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Joshua Luke Smith: Meet the rapper helping prisoners process their past through poetry

Joshua Luke Smith speaks about overcoming an addiction to gambling, fatherhood, faith and what he has learnt from teaching poetry to men in prison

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Joshua Luke Smith says he is feeling 'Liberated'. Image: Joshua Luke Smith

Joshua Luke Smith felt like an alien on the school playground because he had never heard of David Beckham. He had spent the first decade of his childhood in an impoverished area of Pakistan with missionary parents and had just returned to England.

“There were moments in the markets where people would come up to you and pinch your skin, because it was the novelty of white skin, but that’s all I knew,” Smith says as he recalls his childhood in Pakistan. “I have felt different my whole life. I have never known where I belonged. I lived in 14 different houses by the age of 15. I don’t know where I’m from.”

Smith is working towards finding his place in the world – as a rapper, poet, pastor, husband, father and recovering gambling addict. He teaches poetry to men in prison, giving them the chance to use words to navigate their anger and pain, because it is through writing that he has been able to come to terms with his own suffering.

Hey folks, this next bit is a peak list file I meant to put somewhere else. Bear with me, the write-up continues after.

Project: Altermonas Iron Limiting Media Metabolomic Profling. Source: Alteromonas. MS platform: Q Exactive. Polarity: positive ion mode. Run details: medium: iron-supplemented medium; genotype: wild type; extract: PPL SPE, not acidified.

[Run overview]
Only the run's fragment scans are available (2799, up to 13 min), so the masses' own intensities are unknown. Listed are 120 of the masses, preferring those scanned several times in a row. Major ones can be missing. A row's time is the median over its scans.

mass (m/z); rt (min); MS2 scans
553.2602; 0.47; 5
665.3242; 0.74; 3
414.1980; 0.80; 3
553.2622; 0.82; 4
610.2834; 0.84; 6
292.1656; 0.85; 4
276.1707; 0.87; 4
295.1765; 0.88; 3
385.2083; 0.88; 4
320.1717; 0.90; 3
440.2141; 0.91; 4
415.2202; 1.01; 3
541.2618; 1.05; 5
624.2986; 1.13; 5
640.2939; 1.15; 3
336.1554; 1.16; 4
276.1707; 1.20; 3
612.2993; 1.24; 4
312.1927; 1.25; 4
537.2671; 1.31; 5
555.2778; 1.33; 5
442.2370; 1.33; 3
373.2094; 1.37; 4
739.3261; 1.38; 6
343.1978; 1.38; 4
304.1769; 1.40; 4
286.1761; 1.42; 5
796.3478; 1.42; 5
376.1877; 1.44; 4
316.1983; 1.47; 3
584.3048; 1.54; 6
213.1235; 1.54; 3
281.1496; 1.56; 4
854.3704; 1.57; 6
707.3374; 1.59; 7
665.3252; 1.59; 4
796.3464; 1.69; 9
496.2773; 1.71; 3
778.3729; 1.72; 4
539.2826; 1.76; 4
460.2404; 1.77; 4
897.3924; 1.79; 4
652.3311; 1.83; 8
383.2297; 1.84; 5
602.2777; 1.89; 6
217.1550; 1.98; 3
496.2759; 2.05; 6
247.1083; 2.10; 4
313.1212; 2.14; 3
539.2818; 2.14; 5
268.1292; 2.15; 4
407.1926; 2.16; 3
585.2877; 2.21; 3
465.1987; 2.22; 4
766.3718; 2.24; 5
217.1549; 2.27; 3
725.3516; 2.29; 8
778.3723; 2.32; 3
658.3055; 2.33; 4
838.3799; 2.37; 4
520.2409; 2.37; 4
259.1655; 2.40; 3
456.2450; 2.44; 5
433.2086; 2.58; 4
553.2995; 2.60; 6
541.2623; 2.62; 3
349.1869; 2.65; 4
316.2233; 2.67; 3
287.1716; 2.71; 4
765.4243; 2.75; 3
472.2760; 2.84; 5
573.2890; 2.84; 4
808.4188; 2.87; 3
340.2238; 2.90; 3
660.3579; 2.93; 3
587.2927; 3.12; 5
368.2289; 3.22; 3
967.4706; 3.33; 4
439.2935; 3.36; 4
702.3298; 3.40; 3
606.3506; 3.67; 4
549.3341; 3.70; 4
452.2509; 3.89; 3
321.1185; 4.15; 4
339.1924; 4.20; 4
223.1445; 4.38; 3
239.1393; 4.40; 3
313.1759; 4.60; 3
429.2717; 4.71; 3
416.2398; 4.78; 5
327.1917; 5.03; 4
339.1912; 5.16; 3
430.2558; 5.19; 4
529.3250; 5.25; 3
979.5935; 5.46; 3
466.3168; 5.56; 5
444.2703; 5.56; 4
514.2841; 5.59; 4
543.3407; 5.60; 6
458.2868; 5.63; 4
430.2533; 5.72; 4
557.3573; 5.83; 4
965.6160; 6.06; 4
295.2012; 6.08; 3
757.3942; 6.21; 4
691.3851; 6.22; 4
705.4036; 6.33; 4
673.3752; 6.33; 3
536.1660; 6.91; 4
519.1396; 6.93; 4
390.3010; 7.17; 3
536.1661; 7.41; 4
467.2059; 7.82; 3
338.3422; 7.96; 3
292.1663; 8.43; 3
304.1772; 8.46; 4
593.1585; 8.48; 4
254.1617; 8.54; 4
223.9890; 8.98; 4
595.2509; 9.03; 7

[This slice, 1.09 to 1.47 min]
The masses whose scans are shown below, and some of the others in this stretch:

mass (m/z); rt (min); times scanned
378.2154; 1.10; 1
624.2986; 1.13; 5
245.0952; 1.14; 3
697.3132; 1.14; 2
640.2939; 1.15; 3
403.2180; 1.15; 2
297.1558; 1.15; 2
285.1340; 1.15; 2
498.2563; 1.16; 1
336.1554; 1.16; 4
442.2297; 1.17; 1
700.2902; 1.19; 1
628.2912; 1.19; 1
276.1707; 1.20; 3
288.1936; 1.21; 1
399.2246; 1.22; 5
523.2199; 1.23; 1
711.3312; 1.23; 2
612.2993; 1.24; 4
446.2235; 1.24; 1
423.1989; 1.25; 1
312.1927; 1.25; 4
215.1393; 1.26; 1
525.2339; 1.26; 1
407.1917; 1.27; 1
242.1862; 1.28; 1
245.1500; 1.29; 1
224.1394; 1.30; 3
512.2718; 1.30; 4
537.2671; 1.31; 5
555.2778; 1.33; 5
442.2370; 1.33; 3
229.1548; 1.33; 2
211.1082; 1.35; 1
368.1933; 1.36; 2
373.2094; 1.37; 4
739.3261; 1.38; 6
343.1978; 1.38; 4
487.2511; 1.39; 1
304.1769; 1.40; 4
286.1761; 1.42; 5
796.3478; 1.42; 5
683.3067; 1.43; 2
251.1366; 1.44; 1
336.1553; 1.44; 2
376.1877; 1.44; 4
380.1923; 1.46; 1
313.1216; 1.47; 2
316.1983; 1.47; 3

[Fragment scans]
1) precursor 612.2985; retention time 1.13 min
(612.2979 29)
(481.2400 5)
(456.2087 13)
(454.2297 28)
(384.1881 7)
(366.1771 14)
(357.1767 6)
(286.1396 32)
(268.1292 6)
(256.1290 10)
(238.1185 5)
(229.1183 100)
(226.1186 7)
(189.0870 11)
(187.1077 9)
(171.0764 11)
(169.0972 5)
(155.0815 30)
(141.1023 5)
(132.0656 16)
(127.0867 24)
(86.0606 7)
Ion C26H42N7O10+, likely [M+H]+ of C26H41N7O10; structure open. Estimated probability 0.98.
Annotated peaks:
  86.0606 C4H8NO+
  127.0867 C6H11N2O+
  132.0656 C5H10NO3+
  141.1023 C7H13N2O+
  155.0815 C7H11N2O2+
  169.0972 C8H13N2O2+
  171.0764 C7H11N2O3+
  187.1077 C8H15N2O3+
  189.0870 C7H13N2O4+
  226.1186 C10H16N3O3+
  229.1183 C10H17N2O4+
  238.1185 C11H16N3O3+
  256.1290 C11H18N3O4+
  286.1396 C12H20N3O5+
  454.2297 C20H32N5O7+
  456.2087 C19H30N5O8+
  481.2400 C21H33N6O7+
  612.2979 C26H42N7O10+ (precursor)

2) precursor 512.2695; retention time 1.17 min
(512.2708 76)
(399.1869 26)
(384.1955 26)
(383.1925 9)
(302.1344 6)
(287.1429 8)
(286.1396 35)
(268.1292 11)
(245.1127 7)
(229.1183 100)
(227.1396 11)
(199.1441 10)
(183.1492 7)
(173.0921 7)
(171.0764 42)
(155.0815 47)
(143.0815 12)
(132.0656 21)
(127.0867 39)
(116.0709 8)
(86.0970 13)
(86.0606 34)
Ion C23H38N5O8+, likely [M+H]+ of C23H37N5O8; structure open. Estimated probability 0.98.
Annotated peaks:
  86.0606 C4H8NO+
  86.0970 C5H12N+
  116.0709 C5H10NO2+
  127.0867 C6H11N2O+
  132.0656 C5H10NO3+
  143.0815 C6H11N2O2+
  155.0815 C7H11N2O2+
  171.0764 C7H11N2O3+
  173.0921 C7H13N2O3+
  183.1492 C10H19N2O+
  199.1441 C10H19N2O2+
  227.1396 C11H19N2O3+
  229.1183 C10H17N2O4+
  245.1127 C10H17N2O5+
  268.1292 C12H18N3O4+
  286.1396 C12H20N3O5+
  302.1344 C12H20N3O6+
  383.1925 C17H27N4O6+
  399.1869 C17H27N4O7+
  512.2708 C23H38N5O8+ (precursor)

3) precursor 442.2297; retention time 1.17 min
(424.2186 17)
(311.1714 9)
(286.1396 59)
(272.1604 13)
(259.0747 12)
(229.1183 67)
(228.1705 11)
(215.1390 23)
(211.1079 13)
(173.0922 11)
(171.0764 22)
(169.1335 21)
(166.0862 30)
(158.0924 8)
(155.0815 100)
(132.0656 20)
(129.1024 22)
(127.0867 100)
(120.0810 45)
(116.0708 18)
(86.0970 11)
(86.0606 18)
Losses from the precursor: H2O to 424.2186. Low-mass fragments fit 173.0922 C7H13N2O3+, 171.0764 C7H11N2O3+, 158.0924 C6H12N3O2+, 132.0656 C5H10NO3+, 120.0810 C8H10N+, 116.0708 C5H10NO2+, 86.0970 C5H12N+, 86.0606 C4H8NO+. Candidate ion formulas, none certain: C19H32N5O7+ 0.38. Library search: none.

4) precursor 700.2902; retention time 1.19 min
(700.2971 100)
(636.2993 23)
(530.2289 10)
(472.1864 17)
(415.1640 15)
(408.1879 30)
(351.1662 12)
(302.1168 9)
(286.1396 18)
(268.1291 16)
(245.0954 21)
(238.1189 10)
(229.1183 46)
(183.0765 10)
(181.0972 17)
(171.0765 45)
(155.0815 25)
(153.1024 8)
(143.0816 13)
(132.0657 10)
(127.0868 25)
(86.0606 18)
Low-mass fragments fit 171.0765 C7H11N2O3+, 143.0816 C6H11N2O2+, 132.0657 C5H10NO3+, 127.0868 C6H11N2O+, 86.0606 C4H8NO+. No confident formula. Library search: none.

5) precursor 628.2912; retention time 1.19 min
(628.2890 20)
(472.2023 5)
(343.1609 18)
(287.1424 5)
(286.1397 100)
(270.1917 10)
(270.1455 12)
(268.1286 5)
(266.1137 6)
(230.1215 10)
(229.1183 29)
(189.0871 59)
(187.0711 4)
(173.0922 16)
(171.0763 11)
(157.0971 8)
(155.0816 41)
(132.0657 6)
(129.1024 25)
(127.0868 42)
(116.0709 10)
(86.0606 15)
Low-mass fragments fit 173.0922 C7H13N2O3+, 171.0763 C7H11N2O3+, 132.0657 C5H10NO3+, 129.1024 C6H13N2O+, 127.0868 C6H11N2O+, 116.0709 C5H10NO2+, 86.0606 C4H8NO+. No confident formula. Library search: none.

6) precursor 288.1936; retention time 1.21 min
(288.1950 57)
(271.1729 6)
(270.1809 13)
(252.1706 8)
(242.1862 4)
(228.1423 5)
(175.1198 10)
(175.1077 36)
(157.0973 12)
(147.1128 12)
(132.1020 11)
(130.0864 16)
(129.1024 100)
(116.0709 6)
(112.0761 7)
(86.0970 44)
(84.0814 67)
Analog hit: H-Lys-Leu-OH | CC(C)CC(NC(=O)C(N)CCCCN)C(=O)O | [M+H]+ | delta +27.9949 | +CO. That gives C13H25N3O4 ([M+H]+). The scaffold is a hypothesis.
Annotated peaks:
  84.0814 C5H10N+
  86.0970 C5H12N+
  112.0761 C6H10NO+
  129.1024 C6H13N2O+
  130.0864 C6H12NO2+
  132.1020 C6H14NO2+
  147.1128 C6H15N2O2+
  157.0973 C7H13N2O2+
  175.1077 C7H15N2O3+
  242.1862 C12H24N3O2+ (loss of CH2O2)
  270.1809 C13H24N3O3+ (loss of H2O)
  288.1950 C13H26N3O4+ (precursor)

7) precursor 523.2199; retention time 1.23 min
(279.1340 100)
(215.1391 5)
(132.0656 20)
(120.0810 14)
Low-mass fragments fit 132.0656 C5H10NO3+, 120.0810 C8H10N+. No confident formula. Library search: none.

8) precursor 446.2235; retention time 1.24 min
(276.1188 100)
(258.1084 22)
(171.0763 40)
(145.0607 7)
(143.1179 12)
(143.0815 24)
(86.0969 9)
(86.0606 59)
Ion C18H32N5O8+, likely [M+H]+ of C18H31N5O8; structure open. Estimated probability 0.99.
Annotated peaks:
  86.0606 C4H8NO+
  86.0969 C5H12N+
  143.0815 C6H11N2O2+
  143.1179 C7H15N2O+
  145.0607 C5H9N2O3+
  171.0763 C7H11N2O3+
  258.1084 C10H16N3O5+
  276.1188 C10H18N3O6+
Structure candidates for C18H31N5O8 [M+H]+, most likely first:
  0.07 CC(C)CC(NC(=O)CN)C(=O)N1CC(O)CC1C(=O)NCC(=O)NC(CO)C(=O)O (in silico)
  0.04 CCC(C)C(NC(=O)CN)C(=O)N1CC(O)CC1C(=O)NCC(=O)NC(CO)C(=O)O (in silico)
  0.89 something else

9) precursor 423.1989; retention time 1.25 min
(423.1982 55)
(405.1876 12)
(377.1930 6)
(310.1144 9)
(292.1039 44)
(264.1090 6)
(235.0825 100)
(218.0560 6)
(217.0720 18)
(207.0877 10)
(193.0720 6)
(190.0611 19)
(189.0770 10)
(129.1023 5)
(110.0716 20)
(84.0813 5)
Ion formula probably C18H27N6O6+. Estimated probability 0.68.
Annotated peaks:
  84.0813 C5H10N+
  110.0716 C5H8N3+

The cover art for Smith’s single: ‘Liberated’. Image: Joshua Luke Smith

It took years for Smith, who is now 33, to admit he had a gambling problem. “The first step was denial,” he says. “There was anger and a sense of frustration that you’ve got stuff to deal with and not everything is OK. For me it was an experience of acknowledging I don’t have a clean sheet. I’ve made mistakes and I need to acknowledge them.” 

It started on the school playground, challenging his friends to a game where they would throw coins at the wall and whoever got closer would get to keep all the money. That sparked something in him, at just 12 years old, and gambling became his most dangerous vice. 

Smith got a call from a debt collector during his godson’s birthday party in 2019. “I remember looking across the room at my wife and thinking that she doesn’t know there’s going to be a debt collector at our door today,” the rapper says. “That was the beginning of realising I had to make a change.”

But it was two more years before Josh truly started to change his life. By that point, he had a one-year-old daughter and a son who was on the way and he realised he needed to act for them. He had been caged by gambling and is now on a 12 step programme towards recovery.

His new single and upcoming album are titled Liberated. “I’m liberated because I’m not hiding anymore,” Smith says. “Now the single has come out, that’s what I’m announcing. You are free at the point when you acknowledge your fear, your shame, your grief. That is the whole journey of the album to come.”